Secret Benefits of Exercise
By Sheila Cluff
Do you ever wonder if it’s worth the time and attention to stay fit? Yes, when my life get crazy and then ten more things are added to my calendar, I wonder about that too.
However, stop right there because staying fit is essential to a full, happy and productive life.
Working out regularly, enough to be breathless and feel the warmth of active muscles, can:
LOWER risk of stroke by 27%
REDUCE incidence of diabetes by about 50%
REDUCE high blood pressure by about 40%
DIMINISH mortality and risk of recurrent breast cancer by about 50%
LOWER chances of colon cancer by over 60%
REDUCE risk of developing Alzheimer’s disease by 40%
DECREASE need for antidepressants
According to an article in the Wall Street Journal, January 5, 2010, called “Hidden Benefits of Exercise,” inactivity poses the great health risk of our time, as great as smoking. It contributes to diseases such as stroke, diabetes, cancer, arthritis, osteoporosis, and depression.
Most of us, honestly, exercise to stay strong, to be trimmer and to eat more calories. Right? Yes, that is great motivation.
But why not think of fitness as the ultimate “insurance” package for your body and mind. Yes, you must put in the time, but the long-term results are significant.
How much exercise is enough? “Anything is better than nothing,” an elderly friend, who walks the mall, told me. He’s right. But more so, new thinking is that we need to be active five or six days a week for at least 45 minutes and an hour, seven days a week is even better.
While any type of fitness routine that gets the heart beating and breath moving in and out of the lungs is good, my choice, especially when life is nuts is to walk. Here are some tips and ideas:
Make sure you have time to walk. Expect to walk 20 to 60 minutes. It’s okay to turn down other things to devote time to this affair of the heart.
Walking supports a healthy heart. It helps control some diseases or lower your risks for them. It maintains healthy lungs, organs, weight and can keep your mental well being balanced too. All without medication. However, remember to talk to your doctor about what’s going on with your body.
Walking can help strengthen bones, a valid and serious concern for men and women of any age. They won’t send you a thank you card, but after walking each day for less than a month, your jeans will probably be roomy and you’ll probably have better posture.
Buy new walking shoes and only wear them for walking. Buy the best ones you can afford and try on a number of shoes before you take out your wallet. They are not all created equal. Sneakers, sandals and run-down shoes will harm your feet and your body.
Walk when you’re feeling out-of-sorts. Walking has been clinically proven to help reduce mild depression or that “ho-hum” feeling many women experience during the monthly cycle.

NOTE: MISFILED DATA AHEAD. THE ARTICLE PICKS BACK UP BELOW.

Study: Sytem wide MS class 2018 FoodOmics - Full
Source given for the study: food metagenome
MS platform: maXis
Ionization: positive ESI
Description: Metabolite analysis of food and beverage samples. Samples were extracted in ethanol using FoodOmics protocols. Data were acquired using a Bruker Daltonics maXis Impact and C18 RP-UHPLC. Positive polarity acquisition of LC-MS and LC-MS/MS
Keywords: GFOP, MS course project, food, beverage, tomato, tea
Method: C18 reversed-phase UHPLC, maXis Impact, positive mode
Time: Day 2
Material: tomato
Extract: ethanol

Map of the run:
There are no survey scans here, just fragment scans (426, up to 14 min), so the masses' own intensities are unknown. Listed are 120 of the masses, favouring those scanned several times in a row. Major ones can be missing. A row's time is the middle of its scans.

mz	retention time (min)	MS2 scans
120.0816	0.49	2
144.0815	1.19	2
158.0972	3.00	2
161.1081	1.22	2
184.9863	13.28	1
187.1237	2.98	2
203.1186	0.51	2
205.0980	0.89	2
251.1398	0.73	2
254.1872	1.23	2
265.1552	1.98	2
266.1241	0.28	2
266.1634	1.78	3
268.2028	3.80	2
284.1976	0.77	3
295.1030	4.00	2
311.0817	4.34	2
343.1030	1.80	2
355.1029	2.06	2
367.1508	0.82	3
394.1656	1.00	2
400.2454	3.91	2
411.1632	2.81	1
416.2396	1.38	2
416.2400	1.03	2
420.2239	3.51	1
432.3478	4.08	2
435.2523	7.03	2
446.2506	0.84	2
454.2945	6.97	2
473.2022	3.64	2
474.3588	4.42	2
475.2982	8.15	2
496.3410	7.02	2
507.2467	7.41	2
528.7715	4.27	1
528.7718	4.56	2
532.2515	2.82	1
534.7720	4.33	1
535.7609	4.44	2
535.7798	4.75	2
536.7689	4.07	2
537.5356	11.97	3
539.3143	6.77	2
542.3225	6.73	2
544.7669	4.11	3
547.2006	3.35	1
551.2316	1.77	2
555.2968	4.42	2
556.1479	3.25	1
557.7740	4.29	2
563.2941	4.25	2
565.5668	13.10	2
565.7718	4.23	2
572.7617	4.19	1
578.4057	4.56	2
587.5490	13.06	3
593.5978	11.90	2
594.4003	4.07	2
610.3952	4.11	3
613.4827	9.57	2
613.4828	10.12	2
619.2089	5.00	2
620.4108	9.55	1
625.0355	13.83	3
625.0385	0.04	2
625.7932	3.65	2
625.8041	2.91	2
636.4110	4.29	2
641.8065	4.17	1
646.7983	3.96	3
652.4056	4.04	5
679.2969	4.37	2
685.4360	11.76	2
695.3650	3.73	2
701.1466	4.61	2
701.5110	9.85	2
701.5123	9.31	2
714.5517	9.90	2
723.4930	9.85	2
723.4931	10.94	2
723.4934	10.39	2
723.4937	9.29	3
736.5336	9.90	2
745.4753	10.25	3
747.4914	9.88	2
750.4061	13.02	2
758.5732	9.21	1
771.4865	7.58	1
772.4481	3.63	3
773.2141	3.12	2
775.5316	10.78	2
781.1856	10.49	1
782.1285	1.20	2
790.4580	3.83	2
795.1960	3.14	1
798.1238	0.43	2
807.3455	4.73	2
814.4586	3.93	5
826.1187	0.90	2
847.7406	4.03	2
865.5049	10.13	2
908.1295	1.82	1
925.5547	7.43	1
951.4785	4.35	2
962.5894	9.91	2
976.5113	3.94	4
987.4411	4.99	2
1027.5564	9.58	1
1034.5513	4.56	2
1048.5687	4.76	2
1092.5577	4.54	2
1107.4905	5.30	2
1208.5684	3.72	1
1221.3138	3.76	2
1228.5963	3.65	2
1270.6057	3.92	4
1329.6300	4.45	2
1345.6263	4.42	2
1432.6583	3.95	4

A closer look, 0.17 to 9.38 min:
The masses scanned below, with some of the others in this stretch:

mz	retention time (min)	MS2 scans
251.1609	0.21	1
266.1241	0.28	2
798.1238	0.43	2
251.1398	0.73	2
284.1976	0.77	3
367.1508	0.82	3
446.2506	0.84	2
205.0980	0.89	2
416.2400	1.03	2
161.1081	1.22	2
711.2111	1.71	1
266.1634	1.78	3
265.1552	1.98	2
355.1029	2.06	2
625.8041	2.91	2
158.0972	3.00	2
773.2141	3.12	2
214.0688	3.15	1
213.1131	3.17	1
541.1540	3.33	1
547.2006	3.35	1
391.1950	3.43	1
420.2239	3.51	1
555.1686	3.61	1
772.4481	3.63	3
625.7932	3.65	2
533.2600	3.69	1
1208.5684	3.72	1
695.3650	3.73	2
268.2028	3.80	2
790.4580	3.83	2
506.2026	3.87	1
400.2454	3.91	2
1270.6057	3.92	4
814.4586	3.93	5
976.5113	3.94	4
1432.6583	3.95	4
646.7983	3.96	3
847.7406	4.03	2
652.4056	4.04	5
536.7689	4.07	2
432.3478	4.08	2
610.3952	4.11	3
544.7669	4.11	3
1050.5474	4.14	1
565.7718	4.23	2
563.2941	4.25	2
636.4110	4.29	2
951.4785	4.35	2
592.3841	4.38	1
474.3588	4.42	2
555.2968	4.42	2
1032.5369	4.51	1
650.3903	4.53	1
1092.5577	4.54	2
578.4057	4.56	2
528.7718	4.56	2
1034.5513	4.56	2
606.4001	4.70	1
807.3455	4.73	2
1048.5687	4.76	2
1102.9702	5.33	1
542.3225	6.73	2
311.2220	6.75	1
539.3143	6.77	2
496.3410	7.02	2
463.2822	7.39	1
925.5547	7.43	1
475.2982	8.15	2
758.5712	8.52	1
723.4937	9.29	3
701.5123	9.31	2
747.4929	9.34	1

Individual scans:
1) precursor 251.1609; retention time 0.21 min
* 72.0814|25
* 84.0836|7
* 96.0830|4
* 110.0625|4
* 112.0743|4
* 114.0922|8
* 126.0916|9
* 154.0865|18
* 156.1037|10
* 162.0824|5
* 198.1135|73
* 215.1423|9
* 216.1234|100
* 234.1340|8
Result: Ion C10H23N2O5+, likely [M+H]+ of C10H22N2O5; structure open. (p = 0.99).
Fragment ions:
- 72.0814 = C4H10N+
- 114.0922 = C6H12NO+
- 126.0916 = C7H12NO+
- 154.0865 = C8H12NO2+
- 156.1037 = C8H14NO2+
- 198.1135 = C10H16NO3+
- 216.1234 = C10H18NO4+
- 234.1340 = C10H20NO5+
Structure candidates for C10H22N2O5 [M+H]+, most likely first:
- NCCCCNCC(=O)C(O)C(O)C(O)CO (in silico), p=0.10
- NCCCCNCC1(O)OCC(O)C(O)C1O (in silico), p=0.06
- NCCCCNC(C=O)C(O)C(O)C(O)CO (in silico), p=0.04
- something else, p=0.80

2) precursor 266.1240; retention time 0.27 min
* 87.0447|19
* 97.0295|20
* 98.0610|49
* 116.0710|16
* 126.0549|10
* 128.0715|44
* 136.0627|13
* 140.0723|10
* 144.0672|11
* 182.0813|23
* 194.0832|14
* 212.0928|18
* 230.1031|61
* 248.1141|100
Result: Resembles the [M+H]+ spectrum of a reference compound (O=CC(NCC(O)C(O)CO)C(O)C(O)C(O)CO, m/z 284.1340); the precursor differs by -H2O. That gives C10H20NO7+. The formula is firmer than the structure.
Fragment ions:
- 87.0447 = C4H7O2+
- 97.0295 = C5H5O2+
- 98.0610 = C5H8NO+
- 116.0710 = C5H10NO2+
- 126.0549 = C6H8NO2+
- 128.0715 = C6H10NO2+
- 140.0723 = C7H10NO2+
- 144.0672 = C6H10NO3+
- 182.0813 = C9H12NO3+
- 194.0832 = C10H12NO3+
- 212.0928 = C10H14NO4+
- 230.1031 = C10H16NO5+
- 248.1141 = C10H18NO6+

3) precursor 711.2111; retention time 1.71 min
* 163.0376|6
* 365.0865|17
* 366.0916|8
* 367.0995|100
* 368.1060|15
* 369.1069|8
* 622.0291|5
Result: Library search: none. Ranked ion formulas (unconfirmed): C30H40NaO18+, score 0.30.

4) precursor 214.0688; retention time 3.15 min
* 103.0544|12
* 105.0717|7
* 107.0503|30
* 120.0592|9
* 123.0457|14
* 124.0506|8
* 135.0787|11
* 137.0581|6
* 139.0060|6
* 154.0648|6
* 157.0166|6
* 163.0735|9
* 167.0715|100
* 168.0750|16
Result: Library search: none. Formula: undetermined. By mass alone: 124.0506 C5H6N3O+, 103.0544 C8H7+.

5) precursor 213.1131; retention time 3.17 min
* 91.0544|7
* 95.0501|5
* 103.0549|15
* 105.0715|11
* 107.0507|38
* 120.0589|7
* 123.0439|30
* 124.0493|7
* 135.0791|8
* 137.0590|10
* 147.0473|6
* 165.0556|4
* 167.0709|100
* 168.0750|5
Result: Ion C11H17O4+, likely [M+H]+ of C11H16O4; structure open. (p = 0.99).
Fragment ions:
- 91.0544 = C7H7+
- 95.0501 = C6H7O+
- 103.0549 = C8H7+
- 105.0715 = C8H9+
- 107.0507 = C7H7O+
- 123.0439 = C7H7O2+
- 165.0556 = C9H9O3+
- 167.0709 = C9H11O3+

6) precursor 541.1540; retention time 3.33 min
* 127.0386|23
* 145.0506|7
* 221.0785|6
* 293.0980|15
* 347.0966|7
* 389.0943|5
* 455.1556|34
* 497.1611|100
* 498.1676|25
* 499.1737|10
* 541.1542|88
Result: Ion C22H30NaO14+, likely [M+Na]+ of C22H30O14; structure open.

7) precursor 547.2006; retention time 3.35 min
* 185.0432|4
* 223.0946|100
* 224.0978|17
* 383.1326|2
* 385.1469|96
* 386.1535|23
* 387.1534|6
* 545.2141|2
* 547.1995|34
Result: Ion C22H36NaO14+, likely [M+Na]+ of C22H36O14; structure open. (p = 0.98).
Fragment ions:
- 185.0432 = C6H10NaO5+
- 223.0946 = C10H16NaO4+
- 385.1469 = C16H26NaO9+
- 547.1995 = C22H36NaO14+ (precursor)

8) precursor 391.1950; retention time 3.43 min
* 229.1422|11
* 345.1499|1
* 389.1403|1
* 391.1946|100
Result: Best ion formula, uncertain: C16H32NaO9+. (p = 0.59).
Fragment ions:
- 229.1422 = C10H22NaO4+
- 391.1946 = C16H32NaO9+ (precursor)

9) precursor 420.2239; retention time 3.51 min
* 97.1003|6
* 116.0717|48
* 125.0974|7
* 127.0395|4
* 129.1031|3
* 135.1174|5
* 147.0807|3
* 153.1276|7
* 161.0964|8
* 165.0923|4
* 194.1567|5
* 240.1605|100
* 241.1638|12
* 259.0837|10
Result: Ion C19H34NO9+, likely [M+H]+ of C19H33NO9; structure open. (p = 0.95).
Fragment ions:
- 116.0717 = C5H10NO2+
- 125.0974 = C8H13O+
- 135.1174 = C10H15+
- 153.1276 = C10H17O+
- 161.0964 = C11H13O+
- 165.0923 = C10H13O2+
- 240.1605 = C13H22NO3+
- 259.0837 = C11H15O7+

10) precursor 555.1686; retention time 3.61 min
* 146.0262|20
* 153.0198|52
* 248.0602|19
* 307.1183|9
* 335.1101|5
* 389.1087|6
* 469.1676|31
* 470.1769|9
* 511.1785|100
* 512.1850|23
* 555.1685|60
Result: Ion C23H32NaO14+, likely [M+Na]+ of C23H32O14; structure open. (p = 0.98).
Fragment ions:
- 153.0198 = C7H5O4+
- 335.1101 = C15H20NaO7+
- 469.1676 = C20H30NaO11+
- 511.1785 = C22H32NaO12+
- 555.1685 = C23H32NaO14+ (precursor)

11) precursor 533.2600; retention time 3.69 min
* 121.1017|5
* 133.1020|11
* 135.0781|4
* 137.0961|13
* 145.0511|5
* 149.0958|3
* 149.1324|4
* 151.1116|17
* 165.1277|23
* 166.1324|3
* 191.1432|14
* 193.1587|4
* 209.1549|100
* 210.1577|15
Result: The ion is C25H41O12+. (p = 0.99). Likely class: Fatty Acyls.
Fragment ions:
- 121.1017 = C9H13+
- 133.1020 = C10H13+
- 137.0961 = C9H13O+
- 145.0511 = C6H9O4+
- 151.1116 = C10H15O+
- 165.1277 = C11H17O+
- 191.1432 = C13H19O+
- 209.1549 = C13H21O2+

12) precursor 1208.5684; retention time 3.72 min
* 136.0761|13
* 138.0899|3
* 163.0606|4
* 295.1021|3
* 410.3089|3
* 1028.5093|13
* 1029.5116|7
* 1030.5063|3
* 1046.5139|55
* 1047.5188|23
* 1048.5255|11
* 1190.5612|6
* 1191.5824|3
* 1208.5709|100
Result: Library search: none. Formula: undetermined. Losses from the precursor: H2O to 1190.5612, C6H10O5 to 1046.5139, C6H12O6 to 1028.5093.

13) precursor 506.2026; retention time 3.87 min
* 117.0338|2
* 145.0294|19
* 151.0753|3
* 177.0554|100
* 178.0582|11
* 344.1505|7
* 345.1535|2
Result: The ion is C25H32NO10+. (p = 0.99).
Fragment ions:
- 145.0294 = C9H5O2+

Walk in clothes that move and breathe. Choose your walking wardrobe so that you’re comfortable and you look good. You’ll be more motivated to stick with walking if you have something new.
Walk with a friend or a canine pal.
Walking is a family affair. Let kids bike or skate, or pull them in a wagon if they’re too small to cover much mileage. Remember your example can help them have a healthier life.
Join a non-competitive walking group.
Brown bag your lunch so you have time to walk during that hour. You’ll find, even if you can only walk a few blocks or do laps around the courtyard of your office building that you feel more emotionally charged and stable when you return to your desk.
Take a walking vacation. Check out the ads on the Internet for tour groups that specialize in walking through exotic locations. Take a health holiday at a resort that includes walking “classes.”
Volunteer to organize a healthy walking group for seniors, kids with special needs, your church group or the people in your college dorm. Plan walks to interesting places around your city.
Use a walking stick, especially if you walk on rough, slippery or mountainous terrain. Many serious walkers use two sticks, like one might when using snowshoes. Walking sticks will help you get an upper body workout while you walk.
Start walking with baby steps, especially if you haven’t been active for a while. Begin by walking for about ten minutes, or even less. Increase your walking time slowly. Gaining the benefits of walking can be felt after just one walk, but realistically, you’ll need to walk for two to six weeks before you see physical results.
Double the benefits of walking by contracting your abdominal muscles as walk.
Vary the terrain and location of your walks. Keep in mind that once you’re hooked on walking, other “sports” may seem mild compared to your love affair with strong muscles and a youthful-looking body.
Take a few moments and read the entire article by Laura Landro, The Wall Street Journal, on the benefits of fitness, http://online.wsj.com/article/SB10001424052748704350304574638331243027174.html.
Share the article with those you love and make time this year to stay fit for life.
Healthy Regards, Sheila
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